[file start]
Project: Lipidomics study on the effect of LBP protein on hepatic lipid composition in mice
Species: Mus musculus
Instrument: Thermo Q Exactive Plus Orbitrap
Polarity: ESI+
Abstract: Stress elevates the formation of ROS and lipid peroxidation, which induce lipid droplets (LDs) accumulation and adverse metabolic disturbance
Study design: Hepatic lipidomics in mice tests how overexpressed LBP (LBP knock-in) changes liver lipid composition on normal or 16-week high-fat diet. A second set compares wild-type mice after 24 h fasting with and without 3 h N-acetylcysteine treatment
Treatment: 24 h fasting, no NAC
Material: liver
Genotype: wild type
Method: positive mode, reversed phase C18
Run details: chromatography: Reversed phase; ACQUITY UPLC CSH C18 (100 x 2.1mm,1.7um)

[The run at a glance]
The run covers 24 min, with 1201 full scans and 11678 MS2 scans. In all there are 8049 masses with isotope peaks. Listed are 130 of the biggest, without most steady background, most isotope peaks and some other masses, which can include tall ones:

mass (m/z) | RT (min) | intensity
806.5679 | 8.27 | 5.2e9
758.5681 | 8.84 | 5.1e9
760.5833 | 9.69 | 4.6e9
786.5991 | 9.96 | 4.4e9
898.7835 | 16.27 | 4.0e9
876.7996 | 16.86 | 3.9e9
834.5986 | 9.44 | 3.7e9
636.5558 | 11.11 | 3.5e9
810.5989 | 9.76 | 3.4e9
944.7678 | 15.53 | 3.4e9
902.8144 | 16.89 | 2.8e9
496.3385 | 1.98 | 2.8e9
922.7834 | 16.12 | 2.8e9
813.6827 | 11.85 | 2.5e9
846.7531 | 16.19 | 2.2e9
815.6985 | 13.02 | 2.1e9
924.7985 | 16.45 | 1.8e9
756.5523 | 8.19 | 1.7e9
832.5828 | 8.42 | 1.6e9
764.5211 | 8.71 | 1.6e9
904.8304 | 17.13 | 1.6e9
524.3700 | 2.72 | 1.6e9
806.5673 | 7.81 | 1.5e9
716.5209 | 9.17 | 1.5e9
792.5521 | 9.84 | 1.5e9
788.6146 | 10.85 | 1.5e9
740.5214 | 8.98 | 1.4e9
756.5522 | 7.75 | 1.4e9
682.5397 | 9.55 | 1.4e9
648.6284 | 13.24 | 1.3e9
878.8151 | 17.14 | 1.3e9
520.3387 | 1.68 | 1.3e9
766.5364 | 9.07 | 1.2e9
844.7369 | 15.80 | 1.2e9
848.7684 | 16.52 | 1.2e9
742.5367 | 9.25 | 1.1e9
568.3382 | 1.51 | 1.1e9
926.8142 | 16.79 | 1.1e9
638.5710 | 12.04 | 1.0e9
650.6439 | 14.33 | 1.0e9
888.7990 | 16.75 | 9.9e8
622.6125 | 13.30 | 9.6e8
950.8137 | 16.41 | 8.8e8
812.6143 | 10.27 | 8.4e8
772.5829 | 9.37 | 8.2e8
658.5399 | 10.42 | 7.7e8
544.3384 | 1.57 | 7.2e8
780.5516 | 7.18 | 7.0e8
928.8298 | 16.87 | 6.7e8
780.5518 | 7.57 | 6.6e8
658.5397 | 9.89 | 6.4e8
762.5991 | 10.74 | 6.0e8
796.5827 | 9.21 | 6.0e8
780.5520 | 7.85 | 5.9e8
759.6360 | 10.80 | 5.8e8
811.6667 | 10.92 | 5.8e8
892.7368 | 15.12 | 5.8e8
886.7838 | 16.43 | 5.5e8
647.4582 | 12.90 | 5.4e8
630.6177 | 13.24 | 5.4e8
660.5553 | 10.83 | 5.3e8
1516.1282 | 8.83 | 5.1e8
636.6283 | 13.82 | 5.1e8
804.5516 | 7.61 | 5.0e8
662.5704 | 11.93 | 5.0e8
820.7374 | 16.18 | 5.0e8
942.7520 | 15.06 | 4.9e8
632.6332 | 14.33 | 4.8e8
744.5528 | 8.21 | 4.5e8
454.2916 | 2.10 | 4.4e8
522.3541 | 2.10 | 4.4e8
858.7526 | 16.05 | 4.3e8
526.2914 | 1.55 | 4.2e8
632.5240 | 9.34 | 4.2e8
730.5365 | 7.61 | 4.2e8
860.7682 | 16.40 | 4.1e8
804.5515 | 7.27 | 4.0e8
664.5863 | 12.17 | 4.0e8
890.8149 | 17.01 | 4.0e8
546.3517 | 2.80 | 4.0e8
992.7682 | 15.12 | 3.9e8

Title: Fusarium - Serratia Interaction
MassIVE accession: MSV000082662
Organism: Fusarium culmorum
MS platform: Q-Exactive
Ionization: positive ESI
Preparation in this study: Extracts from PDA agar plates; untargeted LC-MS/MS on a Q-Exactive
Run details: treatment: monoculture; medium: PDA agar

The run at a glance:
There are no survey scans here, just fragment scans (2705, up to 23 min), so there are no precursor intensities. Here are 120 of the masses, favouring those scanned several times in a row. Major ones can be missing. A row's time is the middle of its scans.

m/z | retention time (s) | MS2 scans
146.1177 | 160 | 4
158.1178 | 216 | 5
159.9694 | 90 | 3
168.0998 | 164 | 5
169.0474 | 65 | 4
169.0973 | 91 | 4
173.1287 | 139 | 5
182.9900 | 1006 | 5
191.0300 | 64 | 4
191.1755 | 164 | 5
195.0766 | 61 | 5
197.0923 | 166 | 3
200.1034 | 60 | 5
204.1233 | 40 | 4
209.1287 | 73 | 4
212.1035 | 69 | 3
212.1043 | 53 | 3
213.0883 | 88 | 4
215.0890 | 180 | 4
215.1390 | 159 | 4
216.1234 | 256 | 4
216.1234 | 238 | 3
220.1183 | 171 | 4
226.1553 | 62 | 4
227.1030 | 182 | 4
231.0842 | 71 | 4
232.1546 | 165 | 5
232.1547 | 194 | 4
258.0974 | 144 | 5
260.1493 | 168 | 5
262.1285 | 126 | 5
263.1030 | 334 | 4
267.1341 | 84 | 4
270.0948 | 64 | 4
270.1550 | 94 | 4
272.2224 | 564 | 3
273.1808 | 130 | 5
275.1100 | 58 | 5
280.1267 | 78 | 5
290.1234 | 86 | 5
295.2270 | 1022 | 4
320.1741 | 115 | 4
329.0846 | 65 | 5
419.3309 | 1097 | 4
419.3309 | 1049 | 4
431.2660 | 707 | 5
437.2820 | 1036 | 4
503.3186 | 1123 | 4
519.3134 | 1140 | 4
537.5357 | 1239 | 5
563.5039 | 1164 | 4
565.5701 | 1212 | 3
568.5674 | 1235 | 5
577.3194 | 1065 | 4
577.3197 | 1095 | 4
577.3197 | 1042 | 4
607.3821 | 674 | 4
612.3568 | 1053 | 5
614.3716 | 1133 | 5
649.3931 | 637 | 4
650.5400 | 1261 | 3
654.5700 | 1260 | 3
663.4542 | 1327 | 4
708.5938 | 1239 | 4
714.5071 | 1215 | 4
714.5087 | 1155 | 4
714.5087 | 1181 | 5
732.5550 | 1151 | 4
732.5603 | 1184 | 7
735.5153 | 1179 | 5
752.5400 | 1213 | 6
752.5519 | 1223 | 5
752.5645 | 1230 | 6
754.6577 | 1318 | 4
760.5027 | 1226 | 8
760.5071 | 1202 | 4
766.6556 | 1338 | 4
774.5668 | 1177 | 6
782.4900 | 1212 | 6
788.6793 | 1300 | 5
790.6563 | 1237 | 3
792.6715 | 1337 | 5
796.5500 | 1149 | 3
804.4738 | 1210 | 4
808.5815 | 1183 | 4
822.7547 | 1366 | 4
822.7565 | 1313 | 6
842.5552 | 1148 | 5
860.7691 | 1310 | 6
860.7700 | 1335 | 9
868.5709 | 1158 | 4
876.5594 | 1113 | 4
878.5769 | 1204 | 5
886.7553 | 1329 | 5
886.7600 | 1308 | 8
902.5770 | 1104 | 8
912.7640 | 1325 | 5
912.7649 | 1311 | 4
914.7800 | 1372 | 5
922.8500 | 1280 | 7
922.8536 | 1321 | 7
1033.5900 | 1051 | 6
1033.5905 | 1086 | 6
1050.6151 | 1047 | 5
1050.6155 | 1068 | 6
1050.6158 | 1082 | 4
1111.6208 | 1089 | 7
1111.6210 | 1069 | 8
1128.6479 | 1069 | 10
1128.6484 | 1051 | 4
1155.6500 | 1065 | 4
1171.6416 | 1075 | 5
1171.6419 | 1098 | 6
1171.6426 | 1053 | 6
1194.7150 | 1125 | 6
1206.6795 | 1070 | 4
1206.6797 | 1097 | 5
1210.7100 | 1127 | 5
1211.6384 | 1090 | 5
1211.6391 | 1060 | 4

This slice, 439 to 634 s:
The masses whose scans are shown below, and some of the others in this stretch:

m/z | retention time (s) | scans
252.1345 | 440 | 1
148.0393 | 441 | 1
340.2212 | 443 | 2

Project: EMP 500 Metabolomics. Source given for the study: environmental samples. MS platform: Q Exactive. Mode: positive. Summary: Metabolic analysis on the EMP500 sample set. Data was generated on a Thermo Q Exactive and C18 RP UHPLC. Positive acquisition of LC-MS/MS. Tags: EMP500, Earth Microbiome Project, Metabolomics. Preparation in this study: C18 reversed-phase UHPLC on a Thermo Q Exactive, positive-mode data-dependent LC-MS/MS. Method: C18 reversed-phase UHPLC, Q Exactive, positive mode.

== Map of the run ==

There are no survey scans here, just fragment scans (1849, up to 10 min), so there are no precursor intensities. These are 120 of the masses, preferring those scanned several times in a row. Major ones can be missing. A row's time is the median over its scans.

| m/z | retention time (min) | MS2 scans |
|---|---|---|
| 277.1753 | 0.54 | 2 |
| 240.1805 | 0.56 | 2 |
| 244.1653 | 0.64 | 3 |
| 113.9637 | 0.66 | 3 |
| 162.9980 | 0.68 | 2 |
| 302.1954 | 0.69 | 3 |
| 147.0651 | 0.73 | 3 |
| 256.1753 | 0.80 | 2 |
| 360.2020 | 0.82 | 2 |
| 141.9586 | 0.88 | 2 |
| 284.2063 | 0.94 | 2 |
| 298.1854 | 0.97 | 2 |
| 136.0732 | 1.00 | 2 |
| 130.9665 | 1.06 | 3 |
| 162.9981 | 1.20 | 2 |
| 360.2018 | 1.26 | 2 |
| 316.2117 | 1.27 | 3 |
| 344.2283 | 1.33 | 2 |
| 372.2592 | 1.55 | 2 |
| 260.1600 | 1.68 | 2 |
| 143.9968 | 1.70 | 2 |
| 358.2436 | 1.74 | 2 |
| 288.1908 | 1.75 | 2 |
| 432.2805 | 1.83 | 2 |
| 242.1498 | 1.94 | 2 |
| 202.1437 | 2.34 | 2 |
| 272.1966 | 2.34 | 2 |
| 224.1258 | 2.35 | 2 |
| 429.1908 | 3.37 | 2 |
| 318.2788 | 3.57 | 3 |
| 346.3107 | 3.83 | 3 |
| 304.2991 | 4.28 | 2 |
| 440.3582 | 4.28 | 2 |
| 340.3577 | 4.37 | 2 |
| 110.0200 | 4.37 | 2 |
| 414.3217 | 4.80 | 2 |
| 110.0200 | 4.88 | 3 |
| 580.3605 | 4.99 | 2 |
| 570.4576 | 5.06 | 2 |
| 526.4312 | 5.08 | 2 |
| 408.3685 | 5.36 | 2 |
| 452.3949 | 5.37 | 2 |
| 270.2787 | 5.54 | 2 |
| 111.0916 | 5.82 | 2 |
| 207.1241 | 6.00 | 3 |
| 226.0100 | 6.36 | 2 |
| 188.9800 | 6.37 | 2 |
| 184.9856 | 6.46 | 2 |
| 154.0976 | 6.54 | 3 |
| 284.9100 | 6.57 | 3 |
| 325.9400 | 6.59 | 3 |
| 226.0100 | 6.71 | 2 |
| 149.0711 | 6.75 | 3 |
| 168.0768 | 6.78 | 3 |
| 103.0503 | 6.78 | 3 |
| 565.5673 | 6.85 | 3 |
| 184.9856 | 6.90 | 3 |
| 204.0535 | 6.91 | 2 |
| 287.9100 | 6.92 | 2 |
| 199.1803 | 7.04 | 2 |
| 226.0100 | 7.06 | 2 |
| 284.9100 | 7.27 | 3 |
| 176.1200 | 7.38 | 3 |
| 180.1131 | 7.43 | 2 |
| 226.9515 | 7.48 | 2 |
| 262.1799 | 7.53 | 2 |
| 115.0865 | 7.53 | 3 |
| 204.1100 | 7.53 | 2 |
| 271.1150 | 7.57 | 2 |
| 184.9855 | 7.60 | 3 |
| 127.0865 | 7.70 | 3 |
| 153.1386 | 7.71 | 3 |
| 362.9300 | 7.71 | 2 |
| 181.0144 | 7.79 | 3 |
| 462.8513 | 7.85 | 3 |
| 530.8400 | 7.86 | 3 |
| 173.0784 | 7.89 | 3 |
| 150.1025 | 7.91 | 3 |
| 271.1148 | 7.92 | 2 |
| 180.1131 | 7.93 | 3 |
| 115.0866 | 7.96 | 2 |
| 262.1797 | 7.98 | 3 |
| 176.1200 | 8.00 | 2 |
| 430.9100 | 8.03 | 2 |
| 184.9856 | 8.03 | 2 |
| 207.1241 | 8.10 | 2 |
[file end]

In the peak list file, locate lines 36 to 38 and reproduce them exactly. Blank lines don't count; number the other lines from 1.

524.3700 | 2.72 | 1.6e9
806.5673 | 7.81 | 1.5e9
716.5209 | 9.17 | 1.5e9